All steerage passengers were sent through Ellis Island. The grand new inspection station, which opened on this day, was designed in the French Beaux-Arts style, built of red brick with limestone trim. This building had high ceilings, four cupolas, and a sweeping staircase. Immigrants were assigned an interpreter, who guided them up the stairway to the beautiful Registry Room. There, they were examined by doctors, who made chalk marks directly on the immigrants' clothes if they were suspected of having any medical conditions. If conditions were serious enough, they were deported, and many spent hours or days in fear of deportation, although in the end only about 2 percent of people were sent home. If they passed the medical test, they had to go through another round of questioning, and then they were sent on their way. Among those who spent the night waiting for further examination was novelist Louis Adamic, who arrived from Slovenia in 1913. He wrote: "The day I spent on Ellis Island was an eternity. [...] The first night in America I spent, with hundreds of other recently arrived immigrants, in an immense hall with tiers of narrow iron-and-canvas bunks, four deep [...] I shivered, sleepless, all night, listening to snores and dream-monologues in perhaps a dozen different languages."
Today would mark the beginning of the seven-day celebration of Saturnalia in ancient Rome. For the winter festival, the Romans made and exchanged gifts, decorated their homes with holly and ropes of garland, and carried wreaths of evergreen branches to honor the god Saturn.
Poet John Greenleaf Whittier (books by this author) was born on this day near Haverhill, Massachusetts (1807). Whittier was raised on a debt-ridden farm, attended school only 12 weeks a year, and had to walk several miles to borrow books on biography or travel since his house contained only a single almanac. All of his life, Whittier suffered from the effects of the hard physical labor of working on a farm. He was a newspaper editor, abolitionist, state senator, and poet. He wrote the poem "Snowbound" in 1865, which made him enough money to retire on.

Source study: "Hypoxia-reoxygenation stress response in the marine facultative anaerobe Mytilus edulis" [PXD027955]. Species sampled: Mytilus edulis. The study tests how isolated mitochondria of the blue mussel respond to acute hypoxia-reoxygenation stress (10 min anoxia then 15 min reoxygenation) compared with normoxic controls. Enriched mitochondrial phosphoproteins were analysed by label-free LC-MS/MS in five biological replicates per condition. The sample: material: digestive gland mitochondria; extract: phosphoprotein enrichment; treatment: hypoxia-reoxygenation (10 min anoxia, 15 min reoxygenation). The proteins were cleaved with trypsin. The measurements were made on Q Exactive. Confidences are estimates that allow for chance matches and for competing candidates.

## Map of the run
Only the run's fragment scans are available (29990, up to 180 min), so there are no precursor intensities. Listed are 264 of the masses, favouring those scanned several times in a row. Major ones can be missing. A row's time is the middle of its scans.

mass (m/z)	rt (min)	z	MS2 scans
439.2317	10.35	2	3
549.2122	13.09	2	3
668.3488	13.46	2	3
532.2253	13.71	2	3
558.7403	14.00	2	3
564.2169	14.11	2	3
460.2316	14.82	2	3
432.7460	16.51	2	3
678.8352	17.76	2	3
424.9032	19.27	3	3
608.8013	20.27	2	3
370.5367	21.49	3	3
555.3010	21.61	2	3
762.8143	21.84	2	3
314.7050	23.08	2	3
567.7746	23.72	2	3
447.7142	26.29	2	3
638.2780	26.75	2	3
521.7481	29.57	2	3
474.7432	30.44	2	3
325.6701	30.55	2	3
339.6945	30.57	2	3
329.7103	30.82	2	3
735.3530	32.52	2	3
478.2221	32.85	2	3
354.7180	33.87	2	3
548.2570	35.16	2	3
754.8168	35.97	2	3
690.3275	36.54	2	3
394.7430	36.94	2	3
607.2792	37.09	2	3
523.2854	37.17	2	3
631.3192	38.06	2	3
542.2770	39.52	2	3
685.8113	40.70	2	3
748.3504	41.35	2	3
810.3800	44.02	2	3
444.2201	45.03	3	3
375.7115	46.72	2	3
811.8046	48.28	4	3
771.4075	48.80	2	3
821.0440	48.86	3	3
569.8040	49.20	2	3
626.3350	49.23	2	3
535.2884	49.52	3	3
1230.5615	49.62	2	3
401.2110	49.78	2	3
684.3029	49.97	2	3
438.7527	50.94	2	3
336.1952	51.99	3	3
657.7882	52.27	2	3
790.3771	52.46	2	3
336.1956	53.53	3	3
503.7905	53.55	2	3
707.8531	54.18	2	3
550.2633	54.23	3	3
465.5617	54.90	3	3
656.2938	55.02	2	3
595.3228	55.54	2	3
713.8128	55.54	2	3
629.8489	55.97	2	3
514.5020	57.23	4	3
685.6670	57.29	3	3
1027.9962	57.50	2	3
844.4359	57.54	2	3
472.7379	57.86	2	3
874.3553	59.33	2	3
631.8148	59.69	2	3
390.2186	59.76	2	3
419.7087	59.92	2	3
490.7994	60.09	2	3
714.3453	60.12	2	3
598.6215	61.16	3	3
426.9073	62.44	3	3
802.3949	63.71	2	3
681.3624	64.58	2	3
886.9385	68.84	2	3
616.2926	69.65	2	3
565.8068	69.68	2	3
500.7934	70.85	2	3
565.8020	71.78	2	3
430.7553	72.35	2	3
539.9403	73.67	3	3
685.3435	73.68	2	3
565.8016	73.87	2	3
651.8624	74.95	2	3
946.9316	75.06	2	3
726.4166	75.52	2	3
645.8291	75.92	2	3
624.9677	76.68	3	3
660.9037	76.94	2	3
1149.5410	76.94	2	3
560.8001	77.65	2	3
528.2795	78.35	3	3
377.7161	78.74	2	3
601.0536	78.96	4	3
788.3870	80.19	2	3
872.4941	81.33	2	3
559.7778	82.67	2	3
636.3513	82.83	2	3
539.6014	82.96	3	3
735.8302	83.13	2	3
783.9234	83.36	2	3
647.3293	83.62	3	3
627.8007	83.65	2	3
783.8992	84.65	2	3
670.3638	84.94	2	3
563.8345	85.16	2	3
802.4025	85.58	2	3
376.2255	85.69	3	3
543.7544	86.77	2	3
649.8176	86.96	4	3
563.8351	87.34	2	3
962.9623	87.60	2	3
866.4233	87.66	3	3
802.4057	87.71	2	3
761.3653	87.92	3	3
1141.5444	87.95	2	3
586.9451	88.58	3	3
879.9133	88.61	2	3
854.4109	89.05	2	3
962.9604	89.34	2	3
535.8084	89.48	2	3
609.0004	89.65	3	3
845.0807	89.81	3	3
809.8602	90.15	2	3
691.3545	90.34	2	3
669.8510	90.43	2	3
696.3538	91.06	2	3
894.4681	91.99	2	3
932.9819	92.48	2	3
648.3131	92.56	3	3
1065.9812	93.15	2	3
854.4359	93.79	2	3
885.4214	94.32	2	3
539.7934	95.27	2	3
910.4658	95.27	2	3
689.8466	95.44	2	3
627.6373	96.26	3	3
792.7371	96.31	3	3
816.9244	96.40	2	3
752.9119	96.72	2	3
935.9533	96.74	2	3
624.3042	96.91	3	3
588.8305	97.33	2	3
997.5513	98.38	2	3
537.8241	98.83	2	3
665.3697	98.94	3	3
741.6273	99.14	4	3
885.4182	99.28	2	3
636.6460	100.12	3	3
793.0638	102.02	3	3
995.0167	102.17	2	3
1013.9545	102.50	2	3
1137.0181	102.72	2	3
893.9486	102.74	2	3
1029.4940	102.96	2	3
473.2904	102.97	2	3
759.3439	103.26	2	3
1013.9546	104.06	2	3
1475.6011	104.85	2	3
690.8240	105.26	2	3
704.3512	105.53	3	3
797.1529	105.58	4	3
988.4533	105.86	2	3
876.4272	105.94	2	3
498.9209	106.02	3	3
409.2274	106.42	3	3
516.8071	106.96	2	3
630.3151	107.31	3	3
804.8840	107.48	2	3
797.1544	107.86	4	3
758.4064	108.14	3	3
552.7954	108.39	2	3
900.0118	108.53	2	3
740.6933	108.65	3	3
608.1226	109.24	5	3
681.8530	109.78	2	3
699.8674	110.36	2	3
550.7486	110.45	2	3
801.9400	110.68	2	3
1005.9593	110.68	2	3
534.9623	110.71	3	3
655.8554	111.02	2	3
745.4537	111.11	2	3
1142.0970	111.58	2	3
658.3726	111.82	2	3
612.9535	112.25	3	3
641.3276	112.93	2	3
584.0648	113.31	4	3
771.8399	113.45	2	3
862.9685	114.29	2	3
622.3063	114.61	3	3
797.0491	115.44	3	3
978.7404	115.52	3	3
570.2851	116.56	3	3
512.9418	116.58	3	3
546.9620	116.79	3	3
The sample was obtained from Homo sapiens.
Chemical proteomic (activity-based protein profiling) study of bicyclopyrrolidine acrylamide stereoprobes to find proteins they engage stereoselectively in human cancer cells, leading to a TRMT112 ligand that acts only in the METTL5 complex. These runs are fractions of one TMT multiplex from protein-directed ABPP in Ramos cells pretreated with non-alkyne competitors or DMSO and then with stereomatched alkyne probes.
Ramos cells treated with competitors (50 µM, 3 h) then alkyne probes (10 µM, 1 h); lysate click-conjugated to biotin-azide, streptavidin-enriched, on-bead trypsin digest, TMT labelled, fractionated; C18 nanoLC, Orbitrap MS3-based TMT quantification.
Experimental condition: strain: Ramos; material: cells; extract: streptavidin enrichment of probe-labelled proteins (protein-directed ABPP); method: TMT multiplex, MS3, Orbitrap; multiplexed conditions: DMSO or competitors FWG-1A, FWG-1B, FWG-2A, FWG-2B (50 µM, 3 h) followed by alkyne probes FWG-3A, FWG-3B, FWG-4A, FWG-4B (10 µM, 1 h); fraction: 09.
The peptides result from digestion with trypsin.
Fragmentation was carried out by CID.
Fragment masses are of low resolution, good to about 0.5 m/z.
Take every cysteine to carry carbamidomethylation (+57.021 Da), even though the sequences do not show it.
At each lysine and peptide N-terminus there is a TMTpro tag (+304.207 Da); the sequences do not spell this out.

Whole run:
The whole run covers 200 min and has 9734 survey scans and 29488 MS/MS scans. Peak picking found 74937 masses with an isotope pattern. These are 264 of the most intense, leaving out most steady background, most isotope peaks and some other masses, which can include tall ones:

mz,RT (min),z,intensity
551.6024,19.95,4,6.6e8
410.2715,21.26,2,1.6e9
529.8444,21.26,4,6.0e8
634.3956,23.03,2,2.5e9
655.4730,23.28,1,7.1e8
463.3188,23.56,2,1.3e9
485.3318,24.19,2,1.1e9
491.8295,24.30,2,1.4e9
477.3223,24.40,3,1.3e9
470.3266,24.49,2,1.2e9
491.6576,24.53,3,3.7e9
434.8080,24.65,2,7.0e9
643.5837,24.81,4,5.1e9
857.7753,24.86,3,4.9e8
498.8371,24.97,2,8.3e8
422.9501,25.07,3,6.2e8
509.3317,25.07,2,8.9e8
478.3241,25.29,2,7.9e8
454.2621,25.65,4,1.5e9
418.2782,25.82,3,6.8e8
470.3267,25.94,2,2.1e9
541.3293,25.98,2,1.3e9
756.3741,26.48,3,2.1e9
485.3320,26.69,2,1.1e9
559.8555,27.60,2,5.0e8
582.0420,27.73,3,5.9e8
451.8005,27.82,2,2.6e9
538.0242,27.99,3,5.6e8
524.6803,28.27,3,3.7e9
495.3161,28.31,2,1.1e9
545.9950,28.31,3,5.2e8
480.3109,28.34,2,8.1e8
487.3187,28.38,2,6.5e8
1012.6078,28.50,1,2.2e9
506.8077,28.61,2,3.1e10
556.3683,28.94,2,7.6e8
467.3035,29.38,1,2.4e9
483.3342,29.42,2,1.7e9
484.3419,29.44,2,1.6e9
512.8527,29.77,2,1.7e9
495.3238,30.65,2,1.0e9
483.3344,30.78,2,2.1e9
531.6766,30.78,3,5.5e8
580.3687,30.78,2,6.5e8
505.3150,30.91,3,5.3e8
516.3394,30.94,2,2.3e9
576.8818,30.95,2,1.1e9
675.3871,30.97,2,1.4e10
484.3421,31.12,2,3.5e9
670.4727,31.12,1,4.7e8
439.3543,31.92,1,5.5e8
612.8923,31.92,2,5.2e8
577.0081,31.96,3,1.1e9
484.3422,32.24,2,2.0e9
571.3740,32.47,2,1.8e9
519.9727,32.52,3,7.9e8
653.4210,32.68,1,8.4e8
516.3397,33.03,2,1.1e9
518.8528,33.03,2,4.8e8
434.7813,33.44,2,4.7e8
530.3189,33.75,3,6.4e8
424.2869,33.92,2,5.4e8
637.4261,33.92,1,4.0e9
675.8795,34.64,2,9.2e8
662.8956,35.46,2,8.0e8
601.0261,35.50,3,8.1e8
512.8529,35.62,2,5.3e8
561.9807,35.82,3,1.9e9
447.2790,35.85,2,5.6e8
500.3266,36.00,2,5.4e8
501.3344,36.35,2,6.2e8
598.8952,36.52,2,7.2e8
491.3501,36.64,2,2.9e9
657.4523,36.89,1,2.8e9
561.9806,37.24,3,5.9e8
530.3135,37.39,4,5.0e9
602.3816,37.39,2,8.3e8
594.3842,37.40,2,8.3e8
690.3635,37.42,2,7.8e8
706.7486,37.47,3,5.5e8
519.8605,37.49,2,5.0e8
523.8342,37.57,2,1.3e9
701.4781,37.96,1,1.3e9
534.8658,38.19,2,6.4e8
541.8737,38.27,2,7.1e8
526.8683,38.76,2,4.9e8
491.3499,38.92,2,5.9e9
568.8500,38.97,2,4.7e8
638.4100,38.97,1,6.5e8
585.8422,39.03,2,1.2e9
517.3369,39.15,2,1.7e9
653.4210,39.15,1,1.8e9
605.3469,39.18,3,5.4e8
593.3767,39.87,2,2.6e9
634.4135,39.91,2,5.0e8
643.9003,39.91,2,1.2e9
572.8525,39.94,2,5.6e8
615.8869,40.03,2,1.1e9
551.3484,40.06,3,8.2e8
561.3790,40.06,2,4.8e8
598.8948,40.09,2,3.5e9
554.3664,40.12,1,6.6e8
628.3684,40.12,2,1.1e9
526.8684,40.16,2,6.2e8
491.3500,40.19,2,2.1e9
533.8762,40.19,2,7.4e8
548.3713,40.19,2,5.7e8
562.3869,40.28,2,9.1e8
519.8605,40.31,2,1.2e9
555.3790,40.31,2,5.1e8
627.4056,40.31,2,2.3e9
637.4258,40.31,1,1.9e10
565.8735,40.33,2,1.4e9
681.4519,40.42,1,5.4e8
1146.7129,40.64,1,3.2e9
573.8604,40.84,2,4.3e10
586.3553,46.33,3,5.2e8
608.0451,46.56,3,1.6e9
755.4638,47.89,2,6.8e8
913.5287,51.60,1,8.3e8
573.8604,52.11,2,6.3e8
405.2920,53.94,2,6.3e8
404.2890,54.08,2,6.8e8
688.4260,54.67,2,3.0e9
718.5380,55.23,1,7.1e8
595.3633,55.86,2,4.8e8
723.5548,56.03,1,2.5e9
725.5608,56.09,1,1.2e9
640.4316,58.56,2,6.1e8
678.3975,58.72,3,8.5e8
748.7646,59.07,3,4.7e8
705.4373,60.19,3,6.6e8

It's the birthday of Ford Madox Ford (books by this author), born Ford Hermann Hueffer, in Surrey (1873). He edited the Transatlantic Review, published Joyce and Hemingway, and co-wrote three potboilers with Joseph Conrad when he was 24 and Conrad was in his mid-40s. His best-known novel is The Good Soldier (1915). He wrote a dedication for a later edition 10 years after its original publication, and said in it that he had intended to do for the English novel what Maupassant had done for the French with his novel Strong as Death. Once, a young man, upon meeting Ford, said enthusiastically, "By Jove, The Good Soldier is the finest novel ever written in the English language." A friend of Ford's standing by said: "It is, but you have left out a word. It is the finest French novel ever written in the English language."
It's the birthday of Sylvia Ashton-Warner (books by this author), born in New Zealand (1908). She wrote several novels, but she is best known for her memoir, Teacher (1963). Ashton-Warner wanted to be a writer or a concert pianist or a painter or anything other than a teacher like her mother, but she ended up teaching in rural New Zealand schools for 15 years. She had a gift for reaching the most difficult students in the group, the children who didn't want to be there any more than she did. She said about her first year, "The truth is that I am enslaved ... in one vast love affair with seventy children."
Be well, do good work, and keep in touch.®